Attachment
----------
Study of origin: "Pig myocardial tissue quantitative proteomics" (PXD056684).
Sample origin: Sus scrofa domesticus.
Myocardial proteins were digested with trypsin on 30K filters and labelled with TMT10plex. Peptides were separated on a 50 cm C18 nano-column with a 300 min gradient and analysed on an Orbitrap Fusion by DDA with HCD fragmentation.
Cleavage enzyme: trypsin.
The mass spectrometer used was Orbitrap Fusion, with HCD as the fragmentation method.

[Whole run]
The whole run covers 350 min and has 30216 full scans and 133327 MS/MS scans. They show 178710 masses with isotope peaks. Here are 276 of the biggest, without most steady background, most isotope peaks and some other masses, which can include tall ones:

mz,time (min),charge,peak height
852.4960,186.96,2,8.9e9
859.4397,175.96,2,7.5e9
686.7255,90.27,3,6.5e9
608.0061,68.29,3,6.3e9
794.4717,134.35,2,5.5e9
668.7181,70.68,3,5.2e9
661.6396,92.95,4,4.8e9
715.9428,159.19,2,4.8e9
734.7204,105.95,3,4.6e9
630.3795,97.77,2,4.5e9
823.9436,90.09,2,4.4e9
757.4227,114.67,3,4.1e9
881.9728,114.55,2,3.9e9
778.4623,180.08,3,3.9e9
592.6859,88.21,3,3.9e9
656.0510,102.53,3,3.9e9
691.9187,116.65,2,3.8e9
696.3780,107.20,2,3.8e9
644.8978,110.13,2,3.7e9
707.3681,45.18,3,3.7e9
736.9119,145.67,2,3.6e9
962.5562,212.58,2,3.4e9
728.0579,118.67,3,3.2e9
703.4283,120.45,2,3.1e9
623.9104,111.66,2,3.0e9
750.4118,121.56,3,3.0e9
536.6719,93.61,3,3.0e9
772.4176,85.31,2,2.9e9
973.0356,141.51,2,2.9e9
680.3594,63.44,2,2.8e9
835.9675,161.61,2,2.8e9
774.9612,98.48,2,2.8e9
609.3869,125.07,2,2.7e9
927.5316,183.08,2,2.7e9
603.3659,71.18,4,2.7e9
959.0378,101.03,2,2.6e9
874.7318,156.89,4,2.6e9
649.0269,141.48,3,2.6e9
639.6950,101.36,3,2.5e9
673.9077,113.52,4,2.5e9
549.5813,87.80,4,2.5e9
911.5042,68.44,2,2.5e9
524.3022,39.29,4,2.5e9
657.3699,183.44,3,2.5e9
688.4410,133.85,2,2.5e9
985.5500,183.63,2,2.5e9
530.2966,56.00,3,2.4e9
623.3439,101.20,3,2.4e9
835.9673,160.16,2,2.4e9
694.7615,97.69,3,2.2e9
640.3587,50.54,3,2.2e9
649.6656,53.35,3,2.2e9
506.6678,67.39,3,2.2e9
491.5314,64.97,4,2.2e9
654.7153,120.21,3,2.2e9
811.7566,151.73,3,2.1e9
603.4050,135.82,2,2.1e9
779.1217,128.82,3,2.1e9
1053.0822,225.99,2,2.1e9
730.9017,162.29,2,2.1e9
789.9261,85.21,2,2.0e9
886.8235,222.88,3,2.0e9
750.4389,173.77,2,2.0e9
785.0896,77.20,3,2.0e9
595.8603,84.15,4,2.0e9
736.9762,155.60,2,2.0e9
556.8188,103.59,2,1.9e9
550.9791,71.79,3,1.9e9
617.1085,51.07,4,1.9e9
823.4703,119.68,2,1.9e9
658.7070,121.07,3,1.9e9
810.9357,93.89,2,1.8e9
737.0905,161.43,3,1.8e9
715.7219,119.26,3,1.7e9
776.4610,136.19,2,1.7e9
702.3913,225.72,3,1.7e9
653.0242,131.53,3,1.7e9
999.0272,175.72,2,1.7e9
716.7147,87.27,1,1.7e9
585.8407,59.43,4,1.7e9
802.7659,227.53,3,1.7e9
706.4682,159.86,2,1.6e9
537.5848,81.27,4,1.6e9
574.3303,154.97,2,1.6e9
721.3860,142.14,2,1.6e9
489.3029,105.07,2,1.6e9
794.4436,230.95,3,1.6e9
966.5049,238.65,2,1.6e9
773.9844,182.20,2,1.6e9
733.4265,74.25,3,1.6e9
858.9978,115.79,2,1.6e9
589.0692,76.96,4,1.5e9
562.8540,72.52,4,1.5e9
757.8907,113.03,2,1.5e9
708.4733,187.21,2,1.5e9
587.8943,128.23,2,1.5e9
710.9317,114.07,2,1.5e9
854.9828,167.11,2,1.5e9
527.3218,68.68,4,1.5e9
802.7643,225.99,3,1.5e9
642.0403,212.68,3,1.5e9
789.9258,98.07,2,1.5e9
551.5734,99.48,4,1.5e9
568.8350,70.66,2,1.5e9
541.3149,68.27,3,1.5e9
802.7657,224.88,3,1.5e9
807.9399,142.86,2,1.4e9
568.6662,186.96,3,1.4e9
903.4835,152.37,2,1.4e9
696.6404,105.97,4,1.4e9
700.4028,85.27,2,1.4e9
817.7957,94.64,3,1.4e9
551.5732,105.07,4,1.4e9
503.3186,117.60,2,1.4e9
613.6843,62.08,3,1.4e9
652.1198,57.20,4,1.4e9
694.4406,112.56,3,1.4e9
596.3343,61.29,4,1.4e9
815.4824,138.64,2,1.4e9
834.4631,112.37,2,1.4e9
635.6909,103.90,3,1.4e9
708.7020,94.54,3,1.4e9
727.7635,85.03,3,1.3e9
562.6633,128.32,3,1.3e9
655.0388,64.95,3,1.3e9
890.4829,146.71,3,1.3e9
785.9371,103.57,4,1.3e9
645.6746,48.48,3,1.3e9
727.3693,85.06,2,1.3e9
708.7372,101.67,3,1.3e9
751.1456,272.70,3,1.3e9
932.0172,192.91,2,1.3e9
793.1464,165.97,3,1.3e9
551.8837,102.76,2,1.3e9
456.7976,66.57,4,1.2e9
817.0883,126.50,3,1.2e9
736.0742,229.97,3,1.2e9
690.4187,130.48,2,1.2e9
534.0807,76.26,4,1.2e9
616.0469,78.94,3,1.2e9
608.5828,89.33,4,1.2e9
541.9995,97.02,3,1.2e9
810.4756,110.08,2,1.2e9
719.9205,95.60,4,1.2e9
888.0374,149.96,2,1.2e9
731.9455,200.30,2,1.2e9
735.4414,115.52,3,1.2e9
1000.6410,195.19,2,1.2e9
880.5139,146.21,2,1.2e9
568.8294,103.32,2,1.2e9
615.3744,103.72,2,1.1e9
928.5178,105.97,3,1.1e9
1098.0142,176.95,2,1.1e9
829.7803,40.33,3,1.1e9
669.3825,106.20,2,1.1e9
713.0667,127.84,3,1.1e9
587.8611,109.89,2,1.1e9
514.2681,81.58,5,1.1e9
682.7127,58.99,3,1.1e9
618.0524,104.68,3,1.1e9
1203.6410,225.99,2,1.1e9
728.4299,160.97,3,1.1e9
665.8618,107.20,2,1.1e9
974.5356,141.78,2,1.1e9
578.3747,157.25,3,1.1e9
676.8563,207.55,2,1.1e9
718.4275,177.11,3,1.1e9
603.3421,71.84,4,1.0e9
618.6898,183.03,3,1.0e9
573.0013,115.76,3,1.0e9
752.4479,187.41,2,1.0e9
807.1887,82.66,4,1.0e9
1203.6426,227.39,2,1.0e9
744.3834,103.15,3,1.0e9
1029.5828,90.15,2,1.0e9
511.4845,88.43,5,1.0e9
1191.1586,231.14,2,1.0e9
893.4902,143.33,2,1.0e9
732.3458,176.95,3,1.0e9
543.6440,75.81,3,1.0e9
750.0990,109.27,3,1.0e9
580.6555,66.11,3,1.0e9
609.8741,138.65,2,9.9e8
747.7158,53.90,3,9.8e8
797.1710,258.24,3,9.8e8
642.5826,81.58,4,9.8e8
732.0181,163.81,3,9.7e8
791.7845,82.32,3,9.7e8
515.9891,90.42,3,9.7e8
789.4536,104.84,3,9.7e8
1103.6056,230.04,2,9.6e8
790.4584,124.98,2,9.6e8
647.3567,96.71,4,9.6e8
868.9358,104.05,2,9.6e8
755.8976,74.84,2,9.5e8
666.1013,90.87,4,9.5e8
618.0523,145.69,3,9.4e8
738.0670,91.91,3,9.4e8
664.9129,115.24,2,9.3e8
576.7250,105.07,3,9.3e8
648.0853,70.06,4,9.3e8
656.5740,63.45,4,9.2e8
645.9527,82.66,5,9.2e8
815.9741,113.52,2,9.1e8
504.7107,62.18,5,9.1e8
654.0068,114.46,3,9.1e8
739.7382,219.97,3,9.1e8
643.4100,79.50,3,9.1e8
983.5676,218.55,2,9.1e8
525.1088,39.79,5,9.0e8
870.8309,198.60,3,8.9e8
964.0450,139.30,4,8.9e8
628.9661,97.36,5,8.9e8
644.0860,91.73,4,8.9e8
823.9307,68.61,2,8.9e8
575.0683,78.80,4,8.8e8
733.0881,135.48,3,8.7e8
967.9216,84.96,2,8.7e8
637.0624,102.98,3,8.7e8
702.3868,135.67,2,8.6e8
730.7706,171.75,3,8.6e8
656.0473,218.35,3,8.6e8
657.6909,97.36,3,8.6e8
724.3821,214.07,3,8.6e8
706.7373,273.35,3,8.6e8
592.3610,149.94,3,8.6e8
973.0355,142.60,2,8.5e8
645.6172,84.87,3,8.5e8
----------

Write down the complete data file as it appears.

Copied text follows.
Study of origin: "Pig myocardial tissue quantitative proteomics" (PXD056684).
Sample origin: Sus scrofa domesticus.
Myocardial proteins were digested with trypsin on 30K filters and labelled with TMT10plex. Peptides were separated on a 50 cm C18 nano-column with a 300 min gradient and analysed on an Orbitrap Fusion by DDA with HCD fragmentation.
Cleavage enzyme: trypsin.
The mass spectrometer used was Orbitrap Fusion, with HCD as the fragmentation method.

[Whole run]
The whole run covers 350 min and has 30216 full scans and 133327 MS/MS scans. They show 178710 masses with isotope peaks. Here are 276 of the biggest, without most steady background, most isotope peaks and some other masses, which can include tall ones:

mz,time (min),charge,peak height
852.4960,186.96,2,8.9e9
859.4397,175.96,2,7.5e9
686.7255,90.27,3,6.5e9
608.0061,68.29,3,6.3e9
794.4717,134.35,2,5.5e9
668.7181,70.68,3,5.2e9
661.6396,92.95,4,4.8e9
715.9428,159.19,2,4.8e9
734.7204,105.95,3,4.6e9
630.3795,97.77,2,4.5e9
823.9436,90.09,2,4.4e9
757.4227,114.67,3,4.1e9
881.9728,114.55,2,3.9e9
778.4623,180.08,3,3.9e9
592.6859,88.21,3,3.9e9
656.0510,102.53,3,3.9e9
691.9187,116.65,2,3.8e9
696.3780,107.20,2,3.8e9
644.8978,110.13,2,3.7e9
707.3681,45.18,3,3.7e9
736.9119,145.67,2,3.6e9
962.5562,212.58,2,3.4e9
728.0579,118.67,3,3.2e9
703.4283,120.45,2,3.1e9
623.9104,111.66,2,3.0e9
750.4118,121.56,3,3.0e9
536.6719,93.61,3,3.0e9
772.4176,85.31,2,2.9e9
973.0356,141.51,2,2.9e9
680.3594,63.44,2,2.8e9
835.9675,161.61,2,2.8e9
774.9612,98.48,2,2.8e9
609.3869,125.07,2,2.7e9
927.5316,183.08,2,2.7e9
603.3659,71.18,4,2.7e9
959.0378,101.03,2,2.6e9
874.7318,156.89,4,2.6e9
649.0269,141.48,3,2.6e9
639.6950,101.36,3,2.5e9
673.9077,113.52,4,2.5e9
549.5813,87.80,4,2.5e9
911.5042,68.44,2,2.5e9
524.3022,39.29,4,2.5e9
657.3699,183.44,3,2.5e9
688.4410,133.85,2,2.5e9
985.5500,183.63,2,2.5e9
530.2966,56.00,3,2.4e9
623.3439,101.20,3,2.4e9
835.9673,160.16,2,2.4e9
694.7615,97.69,3,2.2e9
640.3587,50.54,3,2.2e9
649.6656,53.35,3,2.2e9
506.6678,67.39,3,2.2e9
491.5314,64.97,4,2.2e9
654.7153,120.21,3,2.2e9
811.7566,151.73,3,2.1e9
603.4050,135.82,2,2.1e9
779.1217,128.82,3,2.1e9
1053.0822,225.99,2,2.1e9
730.9017,162.29,2,2.1e9
789.9261,85.21,2,2.0e9
886.8235,222.88,3,2.0e9
750.4389,173.77,2,2.0e9
785.0896,77.20,3,2.0e9
595.8603,84.15,4,2.0e9
736.9762,155.60,2,2.0e9
556.8188,103.59,2,1.9e9
550.9791,71.79,3,1.9e9
617.1085,51.07,4,1.9e9
823.4703,119.68,2,1.9e9
658.7070,121.07,3,1.9e9
810.9357,93.89,2,1.8e9
737.0905,161.43,3,1.8e9
715.7219,119.26,3,1.7e9
776.4610,136.19,2,1.7e9
702.3913,225.72,3,1.7e9
653.0242,131.53,3,1.7e9
999.0272,175.72,2,1.7e9
716.7147,87.27,1,1.7e9
585.8407,59.43,4,1.7e9
802.7659,227.53,3,1.7e9
706.4682,159.86,2,1.6e9
537.5848,81.27,4,1.6e9
574.3303,154.97,2,1.6e9
721.3860,142.14,2,1.6e9
489.3029,105.07,2,1.6e9
794.4436,230.95,3,1.6e9
966.5049,238.65,2,1.6e9
773.9844,182.20,2,1.6e9
733.4265,74.25,3,1.6e9
858.9978,115.79,2,1.6e9
589.0692,76.96,4,1.5e9
562.8540,72.52,4,1.5e9
757.8907,113.03,2,1.5e9
708.4733,187.21,2,1.5e9
587.8943,128.23,2,1.5e9
710.9317,114.07,2,1.5e9
854.9828,167.11,2,1.5e9
527.3218,68.68,4,1.5e9
802.7643,225.99,3,1.5e9
642.0403,212.68,3,1.5e9
789.9258,98.07,2,1.5e9
551.5734,99.48,4,1.5e9
568.8350,70.66,2,1.5e9
541.3149,68.27,3,1.5e9
802.7657,224.88,3,1.5e9
807.9399,142.86,2,1.4e9
568.6662,186.96,3,1.4e9
903.4835,152.37,2,1.4e9
696.6404,105.97,4,1.4e9
700.4028,85.27,2,1.4e9
817.7957,94.64,3,1.4e9
551.5732,105.07,4,1.4e9
503.3186,117.60,2,1.4e9
613.6843,62.08,3,1.4e9
652.1198,57.20,4,1.4e9
694.4406,112.56,3,1.4e9
596.3343,61.29,4,1.4e9
815.4824,138.64,2,1.4e9
834.4631,112.37,2,1.4e9
635.6909,103.90,3,1.4e9
708.7020,94.54,3,1.4e9
727.7635,85.03,3,1.3e9
562.6633,128.32,3,1.3e9
655.0388,64.95,3,1.3e9
890.4829,146.71,3,1.3e9
785.9371,103.57,4,1.3e9
645.6746,48.48,3,1.3e9
727.3693,85.06,2,1.3e9
708.7372,101.67,3,1.3e9
751.1456,272.70,3,1.3e9
932.0172,192.91,2,1.3e9
793.1464,165.97,3,1.3e9
551.8837,102.76,2,1.3e9
456.7976,66.57,4,1.2e9
817.0883,126.50,3,1.2e9
736.0742,229.97,3,1.2e9
690.4187,130.48,2,1.2e9
534.0807,76.26,4,1.2e9
616.0469,78.94,3,1.2e9
608.5828,89.33,4,1.2e9
541.9995,97.02,3,1.2e9
810.4756,110.08,2,1.2e9
719.9205,95.60,4,1.2e9
888.0374,149.96,2,1.2e9
731.9455,200.30,2,1.2e9
735.4414,115.52,3,1.2e9
1000.6410,195.19,2,1.2e9
880.5139,146.21,2,1.2e9
568.8294,103.32,2,1.2e9
615.3744,103.72,2,1.1e9
928.5178,105.97,3,1.1e9
1098.0142,176.95,2,1.1e9
829.7803,40.33,3,1.1e9
669.3825,106.20,2,1.1e9
713.0667,127.84,3,1.1e9
587.8611,109.89,2,1.1e9
514.2681,81.58,5,1.1e9
682.7127,58.99,3,1.1e9
618.0524,104.68,3,1.1e9
1203.6410,225.99,2,1.1e9
728.4299,160.97,3,1.1e9
665.8618,107.20,2,1.1e9
974.5356,141.78,2,1.1e9
578.3747,157.25,3,1.1e9
676.8563,207.55,2,1.1e9
718.4275,177.11,3,1.1e9
603.3421,71.84,4,1.0e9
618.6898,183.03,3,1.0e9
573.0013,115.76,3,1.0e9
752.4479,187.41,2,1.0e9
807.1887,82.66,4,1.0e9
1203.6426,227.39,2,1.0e9
744.3834,103.15,3,1.0e9
1029.5828,90.15,2,1.0e9
511.4845,88.43,5,1.0e9
1191.1586,231.14,2,1.0e9
893.4902,143.33,2,1.0e9
732.3458,176.95,3,1.0e9
543.6440,75.81,3,1.0e9
750.0990,109.27,3,1.0e9
580.6555,66.11,3,1.0e9
609.8741,138.65,2,9.9e8
747.7158,53.90,3,9.8e8
797.1710,258.24,3,9.8e8
642.5826,81.58,4,9.8e8
732.0181,163.81,3,9.7e8
791.7845,82.32,3,9.7e8
515.9891,90.42,3,9.7e8
789.4536,104.84,3,9.7e8
1103.6056,230.04,2,9.6e8
790.4584,124.98,2,9.6e8
647.3567,96.71,4,9.6e8
868.9358,104.05,2,9.6e8
755.8976,74.84,2,9.5e8
666.1013,90.87,4,9.5e8
618.0523,145.69,3,9.4e8
738.0670,91.91,3,9.4e8
664.9129,115.24,2,9.3e8
576.7250,105.07,3,9.3e8
648.0853,70.06,4,9.3e8
656.5740,63.45,4,9.2e8
645.9527,82.66,5,9.2e8
815.9741,113.52,2,9.1e8
504.7107,62.18,5,9.1e8
654.0068,114.46,3,9.1e8
739.7382,219.97,3,9.1e8
643.4100,79.50,3,9.1e8
983.5676,218.55,2,9.1e8
525.1088,39.79,5,9.0e8
870.8309,198.60,3,8.9e8
964.0450,139.30,4,8.9e8
628.9661,97.36,5,8.9e8
644.0860,91.73,4,8.9e8
823.9307,68.61,2,8.9e8
575.0683,78.80,4,8.8e8
733.0881,135.48,3,8.7e8
967.9216,84.96,2,8.7e8
637.0624,102.98,3,8.7e8
702.3868,135.67,2,8.6e8
730.7706,171.75,3,8.6e8
656.0473,218.35,3,8.6e8
657.6909,97.36,3,8.6e8
724.3821,214.07,3,8.6e8
706.7373,273.35,3,8.6e8
592.3610,149.94,3,8.6e8
973.0355,142.60,2,8.5e8
645.6172,84.87,3,8.5e8